Eliminating Ground Transients in Alarm Systems
What’s the best way to eliminate ground transients in alarm systems that are generating repeated false alarms? This is an external alarm sensor in an heavy industrial application and to say there’s noise in the vicinity is an understatement.
A: If false alarms caused by messy power supplies, lightning, plant equipment, etc, are costing you money in call outs, then Ground Transient Terminator (GTT) technology – in particular, the Vortex Iso-Line Model IL-GTT – might be the answer.
This technology out-performs all other surge suppression solutiosn for protection applications by protecting live, neutral, and ground with a single device. It works by using continuous attenuation to filter out interference on the ground line caused by a external wavelengths and variable power quality.
When installed with fire and security alarm systems, the GTT can be safely placed in the case ground of alarm systems in order to eliminate one of the most common causes of false alarms, ground transients. A fire alarm or burglar alarm system can now be made impervious to lightning induced ESD and transient voltages induced by device switching within a building.
With fines levied on property owners for false fire/burglary alarms, managers are constantly trying to improve their system’s reliability. Prior to this technology there has not been a solution that could be safely applied to the grounding of alarm systems. This technology truly eliminates many of the nightmares caused by ground loops and transients.
Many end users are plagued by such false alarms. Power surges and lightning strikes caused intense ground transient activity, degrading the components in burglar alarm and fire alarm panels to the extent of causing them to malfunction or fail altogether. Not only does this cost installers and end users money, it compromises safety and security.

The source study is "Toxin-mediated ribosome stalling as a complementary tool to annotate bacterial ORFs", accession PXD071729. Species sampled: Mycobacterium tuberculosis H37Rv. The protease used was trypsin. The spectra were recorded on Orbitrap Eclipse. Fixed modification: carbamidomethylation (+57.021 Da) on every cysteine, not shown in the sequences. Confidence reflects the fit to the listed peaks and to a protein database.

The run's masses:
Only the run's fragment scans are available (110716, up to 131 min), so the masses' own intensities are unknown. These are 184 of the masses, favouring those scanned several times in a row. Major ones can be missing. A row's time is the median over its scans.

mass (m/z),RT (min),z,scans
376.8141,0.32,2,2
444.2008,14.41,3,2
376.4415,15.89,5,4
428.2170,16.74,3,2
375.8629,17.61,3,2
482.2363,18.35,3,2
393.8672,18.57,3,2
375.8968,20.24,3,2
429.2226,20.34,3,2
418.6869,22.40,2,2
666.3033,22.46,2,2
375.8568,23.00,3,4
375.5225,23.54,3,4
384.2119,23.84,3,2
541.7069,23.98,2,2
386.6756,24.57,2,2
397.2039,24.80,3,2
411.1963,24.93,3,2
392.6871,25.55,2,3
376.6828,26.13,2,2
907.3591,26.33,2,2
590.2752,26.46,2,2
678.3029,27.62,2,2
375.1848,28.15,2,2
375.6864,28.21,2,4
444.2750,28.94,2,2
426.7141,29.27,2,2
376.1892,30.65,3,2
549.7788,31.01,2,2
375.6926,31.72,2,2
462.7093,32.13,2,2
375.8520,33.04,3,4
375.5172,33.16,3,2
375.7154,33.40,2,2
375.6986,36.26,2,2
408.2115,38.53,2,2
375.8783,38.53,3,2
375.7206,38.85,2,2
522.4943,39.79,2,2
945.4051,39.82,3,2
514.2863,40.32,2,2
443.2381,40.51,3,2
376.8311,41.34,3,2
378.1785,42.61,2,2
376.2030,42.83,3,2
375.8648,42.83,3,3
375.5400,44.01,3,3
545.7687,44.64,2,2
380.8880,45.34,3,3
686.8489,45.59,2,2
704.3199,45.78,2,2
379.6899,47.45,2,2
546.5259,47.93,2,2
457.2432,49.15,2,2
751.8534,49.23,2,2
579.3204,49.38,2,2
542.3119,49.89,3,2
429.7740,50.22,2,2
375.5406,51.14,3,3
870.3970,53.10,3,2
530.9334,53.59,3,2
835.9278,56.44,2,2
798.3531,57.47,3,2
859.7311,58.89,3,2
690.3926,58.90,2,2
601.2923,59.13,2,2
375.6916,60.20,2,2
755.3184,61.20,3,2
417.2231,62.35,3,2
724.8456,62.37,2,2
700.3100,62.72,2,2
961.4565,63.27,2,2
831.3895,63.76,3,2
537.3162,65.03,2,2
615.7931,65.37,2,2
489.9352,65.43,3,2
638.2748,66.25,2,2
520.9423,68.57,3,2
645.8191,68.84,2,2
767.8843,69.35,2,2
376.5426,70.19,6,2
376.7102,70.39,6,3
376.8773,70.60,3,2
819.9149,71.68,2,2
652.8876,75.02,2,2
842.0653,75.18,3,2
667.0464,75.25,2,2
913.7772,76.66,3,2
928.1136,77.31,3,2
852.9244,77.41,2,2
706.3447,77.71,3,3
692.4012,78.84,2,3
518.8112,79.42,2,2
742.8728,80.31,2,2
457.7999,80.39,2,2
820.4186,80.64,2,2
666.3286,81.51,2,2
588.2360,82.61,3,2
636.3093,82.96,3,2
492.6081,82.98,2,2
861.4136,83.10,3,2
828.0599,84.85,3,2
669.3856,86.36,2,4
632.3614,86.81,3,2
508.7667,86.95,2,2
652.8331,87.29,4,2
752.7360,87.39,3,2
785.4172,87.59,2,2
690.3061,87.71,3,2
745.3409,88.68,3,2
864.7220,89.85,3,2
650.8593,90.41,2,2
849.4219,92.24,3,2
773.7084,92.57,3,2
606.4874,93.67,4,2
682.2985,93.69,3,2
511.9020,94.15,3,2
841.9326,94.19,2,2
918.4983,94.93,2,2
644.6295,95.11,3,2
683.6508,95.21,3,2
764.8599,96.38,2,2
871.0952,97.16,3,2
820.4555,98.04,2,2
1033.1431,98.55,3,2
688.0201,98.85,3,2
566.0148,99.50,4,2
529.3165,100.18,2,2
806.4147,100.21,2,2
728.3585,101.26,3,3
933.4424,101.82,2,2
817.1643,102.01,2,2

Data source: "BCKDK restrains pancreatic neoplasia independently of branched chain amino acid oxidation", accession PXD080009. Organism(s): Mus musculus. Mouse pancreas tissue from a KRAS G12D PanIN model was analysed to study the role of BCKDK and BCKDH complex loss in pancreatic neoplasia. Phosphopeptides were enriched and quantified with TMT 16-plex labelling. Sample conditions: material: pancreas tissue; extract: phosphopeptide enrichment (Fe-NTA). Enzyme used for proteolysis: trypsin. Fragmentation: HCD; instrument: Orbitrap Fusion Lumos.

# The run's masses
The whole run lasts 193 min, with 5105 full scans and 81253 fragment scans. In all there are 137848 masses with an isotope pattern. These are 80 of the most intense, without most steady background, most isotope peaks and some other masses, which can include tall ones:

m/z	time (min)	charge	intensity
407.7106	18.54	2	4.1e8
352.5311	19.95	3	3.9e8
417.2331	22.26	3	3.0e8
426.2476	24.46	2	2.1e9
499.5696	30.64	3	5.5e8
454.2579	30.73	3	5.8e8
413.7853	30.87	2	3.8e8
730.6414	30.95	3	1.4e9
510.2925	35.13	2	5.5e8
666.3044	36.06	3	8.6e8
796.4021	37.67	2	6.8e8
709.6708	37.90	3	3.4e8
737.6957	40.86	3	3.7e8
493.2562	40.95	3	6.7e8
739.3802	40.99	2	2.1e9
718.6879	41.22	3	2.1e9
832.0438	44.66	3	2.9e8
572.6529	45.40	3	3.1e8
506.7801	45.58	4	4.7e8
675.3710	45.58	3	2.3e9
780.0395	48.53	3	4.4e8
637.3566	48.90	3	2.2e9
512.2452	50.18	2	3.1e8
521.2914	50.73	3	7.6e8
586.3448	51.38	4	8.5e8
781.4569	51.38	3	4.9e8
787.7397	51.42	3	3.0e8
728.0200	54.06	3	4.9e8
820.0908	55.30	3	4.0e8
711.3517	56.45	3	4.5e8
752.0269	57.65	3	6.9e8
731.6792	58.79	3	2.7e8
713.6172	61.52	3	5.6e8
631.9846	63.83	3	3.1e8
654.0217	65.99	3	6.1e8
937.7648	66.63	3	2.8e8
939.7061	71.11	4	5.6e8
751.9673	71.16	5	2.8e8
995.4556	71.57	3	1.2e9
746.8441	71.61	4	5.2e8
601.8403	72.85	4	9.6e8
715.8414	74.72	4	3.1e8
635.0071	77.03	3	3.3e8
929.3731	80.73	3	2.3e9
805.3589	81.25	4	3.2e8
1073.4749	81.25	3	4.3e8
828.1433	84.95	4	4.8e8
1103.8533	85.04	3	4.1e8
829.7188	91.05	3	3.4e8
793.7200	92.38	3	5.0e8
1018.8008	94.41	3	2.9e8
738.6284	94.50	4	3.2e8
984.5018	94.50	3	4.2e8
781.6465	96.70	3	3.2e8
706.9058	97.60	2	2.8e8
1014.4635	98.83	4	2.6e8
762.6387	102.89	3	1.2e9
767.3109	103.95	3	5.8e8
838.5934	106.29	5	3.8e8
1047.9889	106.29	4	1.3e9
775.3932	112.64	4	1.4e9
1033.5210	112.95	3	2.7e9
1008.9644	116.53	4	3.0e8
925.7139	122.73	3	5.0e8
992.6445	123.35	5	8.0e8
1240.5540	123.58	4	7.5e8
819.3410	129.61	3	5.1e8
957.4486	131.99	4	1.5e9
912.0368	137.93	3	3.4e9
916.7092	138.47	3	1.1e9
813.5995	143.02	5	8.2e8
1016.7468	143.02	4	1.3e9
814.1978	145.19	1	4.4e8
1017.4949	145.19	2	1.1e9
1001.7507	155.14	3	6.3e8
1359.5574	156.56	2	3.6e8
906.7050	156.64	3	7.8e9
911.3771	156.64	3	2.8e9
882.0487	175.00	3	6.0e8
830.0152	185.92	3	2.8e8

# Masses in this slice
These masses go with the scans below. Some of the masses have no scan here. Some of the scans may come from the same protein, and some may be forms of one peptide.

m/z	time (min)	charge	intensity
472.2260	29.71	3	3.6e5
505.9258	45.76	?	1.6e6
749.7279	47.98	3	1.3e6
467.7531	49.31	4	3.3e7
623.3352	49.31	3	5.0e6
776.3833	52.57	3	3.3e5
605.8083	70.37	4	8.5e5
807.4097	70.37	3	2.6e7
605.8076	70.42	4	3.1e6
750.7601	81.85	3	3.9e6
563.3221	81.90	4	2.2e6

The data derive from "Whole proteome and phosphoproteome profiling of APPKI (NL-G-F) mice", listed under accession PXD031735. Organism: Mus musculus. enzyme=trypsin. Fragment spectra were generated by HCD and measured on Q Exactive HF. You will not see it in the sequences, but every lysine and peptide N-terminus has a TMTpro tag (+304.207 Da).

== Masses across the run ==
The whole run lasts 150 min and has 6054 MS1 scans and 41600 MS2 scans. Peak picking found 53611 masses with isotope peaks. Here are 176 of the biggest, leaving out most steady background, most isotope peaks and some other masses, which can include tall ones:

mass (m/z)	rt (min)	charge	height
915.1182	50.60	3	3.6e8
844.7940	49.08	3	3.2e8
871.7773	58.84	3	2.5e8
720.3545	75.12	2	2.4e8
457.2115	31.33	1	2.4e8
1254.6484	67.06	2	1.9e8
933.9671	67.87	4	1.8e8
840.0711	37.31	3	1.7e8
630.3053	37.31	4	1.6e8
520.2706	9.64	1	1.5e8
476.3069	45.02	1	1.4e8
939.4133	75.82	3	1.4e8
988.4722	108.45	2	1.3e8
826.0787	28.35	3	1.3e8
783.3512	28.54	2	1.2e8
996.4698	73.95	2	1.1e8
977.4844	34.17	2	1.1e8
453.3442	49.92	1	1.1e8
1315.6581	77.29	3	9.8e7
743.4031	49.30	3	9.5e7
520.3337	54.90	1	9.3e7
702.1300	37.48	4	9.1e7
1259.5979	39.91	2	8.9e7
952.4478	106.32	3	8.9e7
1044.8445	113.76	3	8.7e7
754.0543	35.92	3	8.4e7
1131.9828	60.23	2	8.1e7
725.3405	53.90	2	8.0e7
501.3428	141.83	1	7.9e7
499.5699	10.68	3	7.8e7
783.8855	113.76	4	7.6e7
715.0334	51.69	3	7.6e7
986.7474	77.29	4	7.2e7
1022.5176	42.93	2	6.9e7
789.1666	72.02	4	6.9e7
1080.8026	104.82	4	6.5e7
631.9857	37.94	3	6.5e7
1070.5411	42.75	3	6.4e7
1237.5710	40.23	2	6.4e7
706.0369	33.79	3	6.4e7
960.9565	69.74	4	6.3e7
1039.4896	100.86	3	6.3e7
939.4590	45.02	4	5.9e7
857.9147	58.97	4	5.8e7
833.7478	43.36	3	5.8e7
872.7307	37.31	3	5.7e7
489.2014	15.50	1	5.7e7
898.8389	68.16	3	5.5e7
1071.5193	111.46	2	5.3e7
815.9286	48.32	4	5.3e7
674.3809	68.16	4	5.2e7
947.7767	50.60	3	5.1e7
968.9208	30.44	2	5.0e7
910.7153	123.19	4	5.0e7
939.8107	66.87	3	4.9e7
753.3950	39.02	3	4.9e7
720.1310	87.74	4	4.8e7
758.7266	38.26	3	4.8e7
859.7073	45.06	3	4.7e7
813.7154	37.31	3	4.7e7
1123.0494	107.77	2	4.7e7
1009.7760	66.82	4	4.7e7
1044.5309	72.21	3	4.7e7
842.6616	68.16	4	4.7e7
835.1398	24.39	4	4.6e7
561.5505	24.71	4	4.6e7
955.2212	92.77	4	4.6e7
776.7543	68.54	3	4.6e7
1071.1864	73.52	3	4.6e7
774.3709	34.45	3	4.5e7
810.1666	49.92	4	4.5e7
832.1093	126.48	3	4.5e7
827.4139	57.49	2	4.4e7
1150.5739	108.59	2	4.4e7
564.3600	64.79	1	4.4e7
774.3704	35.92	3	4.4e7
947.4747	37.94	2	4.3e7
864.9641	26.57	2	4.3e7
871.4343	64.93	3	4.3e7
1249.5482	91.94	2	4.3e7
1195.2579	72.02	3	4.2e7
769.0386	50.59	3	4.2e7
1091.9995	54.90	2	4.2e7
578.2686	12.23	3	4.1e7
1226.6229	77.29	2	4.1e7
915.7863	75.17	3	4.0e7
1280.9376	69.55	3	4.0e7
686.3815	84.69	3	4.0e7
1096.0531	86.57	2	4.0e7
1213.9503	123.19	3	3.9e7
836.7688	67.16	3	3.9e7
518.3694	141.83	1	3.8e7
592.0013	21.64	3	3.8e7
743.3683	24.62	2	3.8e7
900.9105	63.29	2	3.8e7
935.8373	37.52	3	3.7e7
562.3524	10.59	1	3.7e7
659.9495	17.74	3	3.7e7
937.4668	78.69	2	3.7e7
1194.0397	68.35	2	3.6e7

The GTT works by opposing changes in electron flow on the ground wire. Its ability to oppose the electron flow slows the damaging rise and fall time of a power surge, rather than clipping it off entirely. By doing so, it controls frequency rather than amplitude and keeps damaging voltages from entering.
Unlike conventional suppression techniques using Metal Oxide Varistor (MOV), gas tube, or silicon diode technology, the GTT technology incorporates a patented circuit with no moving parts or sensitive electronics, and as a result, does not pose any threat to intrinsic safety ground. For this reason, the GTT is the first suppression device to be recognized by Underwriters Laboratories (UL) to be used directly on the ground line of electronic equipment to prevent disruptions in operation.
Sensitive micro-electronics, such as those used in the design of alarm panels, are very susceptible to ground transients. These transients are frequent problems and can cause significant disruption to the operation of microprocessor-based equipment. Microprocessor circuits in alarm panels are constantly measuring logic voltages against the “zero voltage reference” or ground and their decisions are the result of discrimination of one rapid voltage transition from another, making ultra-clean and quiet electrical grounds essential.
Current microprocessors in alarm panels expect to see less than .5 volts of neutral to ground and future innovations will soon be leading to designs using voltages of near .3 volts. If a microprocessor sees more than .5 volts, communication errors, system lockups, reduced operating productivity, unreliable data, false alarms and damage to equipment will cause operational problems that can’t be duplicated or explained.
Iso-Line IL-GTT was developed by Vortex and the cost per unit is about $120, which is not a huge ask if it eliminates ground transients forever more.